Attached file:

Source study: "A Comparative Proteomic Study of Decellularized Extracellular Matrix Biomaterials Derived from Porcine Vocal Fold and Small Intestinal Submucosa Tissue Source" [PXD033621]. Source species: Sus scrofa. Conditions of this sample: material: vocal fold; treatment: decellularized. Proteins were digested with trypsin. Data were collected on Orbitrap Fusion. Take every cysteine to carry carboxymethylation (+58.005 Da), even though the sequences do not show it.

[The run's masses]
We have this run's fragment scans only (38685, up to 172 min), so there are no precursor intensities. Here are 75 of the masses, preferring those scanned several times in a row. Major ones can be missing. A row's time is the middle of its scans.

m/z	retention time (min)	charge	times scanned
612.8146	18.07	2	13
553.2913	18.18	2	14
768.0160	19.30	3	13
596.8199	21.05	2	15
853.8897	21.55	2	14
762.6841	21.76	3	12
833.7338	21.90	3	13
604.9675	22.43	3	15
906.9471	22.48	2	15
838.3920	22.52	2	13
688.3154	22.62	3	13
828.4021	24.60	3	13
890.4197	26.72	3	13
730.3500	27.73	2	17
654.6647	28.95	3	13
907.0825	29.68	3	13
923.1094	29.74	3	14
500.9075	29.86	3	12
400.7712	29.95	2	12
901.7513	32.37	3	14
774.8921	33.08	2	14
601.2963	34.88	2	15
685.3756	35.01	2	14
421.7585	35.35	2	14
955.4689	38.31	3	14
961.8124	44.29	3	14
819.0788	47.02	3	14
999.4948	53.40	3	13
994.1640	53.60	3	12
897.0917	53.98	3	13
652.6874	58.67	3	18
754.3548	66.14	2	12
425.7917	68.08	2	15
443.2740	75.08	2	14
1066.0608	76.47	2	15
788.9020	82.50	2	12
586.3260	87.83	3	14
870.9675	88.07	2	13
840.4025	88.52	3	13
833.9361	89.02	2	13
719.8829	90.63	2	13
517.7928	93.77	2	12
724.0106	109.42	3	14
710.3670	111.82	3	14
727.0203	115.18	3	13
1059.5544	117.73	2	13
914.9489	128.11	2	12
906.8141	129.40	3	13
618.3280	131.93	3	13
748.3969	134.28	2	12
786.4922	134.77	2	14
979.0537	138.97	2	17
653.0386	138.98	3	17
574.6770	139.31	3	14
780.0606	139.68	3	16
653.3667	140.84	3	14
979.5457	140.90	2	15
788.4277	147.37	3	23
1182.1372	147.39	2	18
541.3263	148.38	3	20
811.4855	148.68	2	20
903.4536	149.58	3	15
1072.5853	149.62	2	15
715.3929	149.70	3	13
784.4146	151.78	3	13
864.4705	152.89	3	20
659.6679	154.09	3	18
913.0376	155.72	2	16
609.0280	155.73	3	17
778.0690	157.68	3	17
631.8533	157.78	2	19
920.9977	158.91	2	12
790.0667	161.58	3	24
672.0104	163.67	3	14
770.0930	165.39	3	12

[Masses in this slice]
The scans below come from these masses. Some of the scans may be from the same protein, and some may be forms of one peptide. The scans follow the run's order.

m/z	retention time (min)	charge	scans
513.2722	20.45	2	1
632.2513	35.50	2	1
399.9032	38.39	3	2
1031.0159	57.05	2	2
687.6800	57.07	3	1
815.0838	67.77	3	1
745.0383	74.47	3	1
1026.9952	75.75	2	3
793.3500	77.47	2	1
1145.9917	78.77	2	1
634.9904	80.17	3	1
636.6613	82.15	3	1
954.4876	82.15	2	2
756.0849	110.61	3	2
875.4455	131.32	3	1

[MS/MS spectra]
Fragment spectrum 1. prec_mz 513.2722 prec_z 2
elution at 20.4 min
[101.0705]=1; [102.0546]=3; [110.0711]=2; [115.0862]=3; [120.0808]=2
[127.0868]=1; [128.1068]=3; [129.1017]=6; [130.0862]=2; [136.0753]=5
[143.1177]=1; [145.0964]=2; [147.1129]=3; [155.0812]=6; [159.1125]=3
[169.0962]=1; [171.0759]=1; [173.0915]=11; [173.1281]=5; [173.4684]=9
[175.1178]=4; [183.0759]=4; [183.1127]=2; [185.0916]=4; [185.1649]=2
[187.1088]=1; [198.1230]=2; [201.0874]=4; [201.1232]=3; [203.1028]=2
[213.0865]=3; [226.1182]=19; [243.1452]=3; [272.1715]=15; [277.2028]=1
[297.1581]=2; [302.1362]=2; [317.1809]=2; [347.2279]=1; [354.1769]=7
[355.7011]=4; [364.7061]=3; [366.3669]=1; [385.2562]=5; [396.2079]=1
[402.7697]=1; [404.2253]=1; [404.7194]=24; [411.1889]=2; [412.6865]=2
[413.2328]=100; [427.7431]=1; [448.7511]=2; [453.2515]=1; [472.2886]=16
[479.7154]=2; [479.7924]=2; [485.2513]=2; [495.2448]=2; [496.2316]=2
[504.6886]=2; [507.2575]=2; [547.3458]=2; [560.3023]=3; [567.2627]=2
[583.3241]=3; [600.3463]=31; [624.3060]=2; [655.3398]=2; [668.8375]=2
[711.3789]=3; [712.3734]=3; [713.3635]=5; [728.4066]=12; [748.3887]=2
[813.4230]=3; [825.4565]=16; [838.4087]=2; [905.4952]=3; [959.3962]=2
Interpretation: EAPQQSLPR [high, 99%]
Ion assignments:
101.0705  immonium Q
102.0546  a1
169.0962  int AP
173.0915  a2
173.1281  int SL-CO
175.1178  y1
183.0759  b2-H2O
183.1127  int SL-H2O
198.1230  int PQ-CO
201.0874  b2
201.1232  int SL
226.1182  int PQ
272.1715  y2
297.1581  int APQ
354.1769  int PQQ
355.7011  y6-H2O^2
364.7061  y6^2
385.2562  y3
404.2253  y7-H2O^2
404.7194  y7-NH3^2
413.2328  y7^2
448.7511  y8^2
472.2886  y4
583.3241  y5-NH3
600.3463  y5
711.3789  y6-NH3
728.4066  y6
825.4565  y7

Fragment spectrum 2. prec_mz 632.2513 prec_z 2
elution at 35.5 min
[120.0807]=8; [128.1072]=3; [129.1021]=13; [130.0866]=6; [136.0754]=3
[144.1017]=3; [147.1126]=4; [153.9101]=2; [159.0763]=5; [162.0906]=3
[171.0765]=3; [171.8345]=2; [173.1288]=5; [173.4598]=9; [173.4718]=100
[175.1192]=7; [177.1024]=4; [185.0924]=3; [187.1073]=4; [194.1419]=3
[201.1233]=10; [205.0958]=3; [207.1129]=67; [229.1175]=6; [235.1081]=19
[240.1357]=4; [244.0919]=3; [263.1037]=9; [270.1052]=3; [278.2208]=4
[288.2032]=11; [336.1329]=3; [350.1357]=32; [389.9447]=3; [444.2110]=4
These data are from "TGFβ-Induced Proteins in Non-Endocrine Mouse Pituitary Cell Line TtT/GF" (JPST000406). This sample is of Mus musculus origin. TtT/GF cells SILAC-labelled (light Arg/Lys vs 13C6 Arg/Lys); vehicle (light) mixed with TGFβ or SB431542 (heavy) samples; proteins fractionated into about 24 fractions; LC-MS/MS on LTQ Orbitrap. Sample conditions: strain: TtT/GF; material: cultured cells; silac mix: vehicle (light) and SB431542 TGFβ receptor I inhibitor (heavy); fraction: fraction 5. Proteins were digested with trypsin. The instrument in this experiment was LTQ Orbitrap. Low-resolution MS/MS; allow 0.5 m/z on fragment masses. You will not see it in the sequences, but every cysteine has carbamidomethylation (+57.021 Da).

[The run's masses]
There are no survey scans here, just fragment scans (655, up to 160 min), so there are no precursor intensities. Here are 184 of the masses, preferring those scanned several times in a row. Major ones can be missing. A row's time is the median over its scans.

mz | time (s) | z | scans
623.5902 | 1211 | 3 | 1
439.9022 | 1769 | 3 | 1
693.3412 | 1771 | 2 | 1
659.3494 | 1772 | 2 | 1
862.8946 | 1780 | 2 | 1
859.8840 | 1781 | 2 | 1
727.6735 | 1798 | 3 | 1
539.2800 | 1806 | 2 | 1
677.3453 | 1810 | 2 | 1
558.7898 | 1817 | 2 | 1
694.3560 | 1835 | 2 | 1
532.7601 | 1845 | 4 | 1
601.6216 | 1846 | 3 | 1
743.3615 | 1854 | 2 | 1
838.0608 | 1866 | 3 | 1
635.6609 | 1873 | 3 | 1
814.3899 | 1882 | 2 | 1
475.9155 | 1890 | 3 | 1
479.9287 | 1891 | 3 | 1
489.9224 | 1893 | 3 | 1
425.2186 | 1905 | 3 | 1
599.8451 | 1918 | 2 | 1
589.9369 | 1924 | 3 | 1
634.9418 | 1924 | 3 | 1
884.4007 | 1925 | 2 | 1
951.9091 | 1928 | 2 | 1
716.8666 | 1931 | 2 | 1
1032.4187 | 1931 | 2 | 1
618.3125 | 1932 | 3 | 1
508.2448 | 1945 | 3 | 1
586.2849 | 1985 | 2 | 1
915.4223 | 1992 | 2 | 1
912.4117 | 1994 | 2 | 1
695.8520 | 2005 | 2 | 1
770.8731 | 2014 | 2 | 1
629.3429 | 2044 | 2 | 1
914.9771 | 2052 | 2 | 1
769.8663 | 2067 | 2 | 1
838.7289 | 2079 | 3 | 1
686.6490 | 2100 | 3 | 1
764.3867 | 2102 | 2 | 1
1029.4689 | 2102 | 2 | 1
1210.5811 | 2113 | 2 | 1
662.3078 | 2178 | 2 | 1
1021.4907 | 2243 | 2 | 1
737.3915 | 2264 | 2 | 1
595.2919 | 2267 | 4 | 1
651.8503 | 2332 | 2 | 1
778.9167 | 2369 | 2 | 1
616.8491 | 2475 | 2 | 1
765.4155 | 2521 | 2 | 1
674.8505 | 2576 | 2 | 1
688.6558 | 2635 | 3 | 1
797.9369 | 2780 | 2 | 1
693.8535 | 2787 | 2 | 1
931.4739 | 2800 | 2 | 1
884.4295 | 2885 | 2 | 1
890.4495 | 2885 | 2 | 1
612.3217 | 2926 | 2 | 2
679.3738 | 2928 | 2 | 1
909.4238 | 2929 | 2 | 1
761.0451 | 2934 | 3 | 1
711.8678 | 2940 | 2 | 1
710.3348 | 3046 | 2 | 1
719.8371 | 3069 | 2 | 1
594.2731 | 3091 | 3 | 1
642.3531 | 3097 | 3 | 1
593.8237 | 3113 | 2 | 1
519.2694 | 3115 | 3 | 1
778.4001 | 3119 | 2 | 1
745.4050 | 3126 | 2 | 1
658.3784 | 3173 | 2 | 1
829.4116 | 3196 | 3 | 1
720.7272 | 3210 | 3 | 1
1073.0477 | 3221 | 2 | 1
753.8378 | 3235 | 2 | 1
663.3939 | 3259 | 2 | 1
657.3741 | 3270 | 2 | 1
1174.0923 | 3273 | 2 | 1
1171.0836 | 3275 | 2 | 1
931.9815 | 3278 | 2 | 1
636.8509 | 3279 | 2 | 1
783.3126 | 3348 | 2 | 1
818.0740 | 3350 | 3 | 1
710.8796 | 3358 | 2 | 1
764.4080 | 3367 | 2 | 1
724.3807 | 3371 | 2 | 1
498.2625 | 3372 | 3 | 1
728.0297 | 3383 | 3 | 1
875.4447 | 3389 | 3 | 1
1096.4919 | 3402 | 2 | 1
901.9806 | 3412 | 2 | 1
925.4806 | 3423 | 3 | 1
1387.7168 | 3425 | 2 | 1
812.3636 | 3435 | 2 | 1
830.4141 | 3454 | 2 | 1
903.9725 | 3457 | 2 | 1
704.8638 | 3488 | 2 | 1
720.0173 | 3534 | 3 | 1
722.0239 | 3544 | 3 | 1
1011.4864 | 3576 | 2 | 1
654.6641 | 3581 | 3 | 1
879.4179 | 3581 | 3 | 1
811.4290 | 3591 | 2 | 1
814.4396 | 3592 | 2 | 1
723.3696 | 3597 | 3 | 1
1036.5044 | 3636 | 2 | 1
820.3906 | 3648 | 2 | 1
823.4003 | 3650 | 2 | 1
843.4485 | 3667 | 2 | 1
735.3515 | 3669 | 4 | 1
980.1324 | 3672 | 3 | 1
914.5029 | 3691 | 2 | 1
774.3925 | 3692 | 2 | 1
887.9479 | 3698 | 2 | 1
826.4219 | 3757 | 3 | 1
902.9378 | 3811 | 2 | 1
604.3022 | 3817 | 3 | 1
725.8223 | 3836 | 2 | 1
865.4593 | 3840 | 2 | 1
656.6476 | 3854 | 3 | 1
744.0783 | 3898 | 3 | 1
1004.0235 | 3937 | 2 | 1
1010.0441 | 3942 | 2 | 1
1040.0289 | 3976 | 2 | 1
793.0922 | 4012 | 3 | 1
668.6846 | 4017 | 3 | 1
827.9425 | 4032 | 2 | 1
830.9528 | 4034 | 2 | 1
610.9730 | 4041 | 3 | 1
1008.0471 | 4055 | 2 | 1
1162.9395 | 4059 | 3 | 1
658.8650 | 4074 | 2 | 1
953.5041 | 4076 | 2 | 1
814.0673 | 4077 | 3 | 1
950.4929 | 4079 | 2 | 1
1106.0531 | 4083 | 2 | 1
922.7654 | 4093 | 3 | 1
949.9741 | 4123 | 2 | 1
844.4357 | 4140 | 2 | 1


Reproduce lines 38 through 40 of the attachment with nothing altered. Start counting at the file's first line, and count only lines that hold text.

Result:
443.2740	75.08	2	14
1066.0608	76.47	2	15
788.9020	82.50	2	12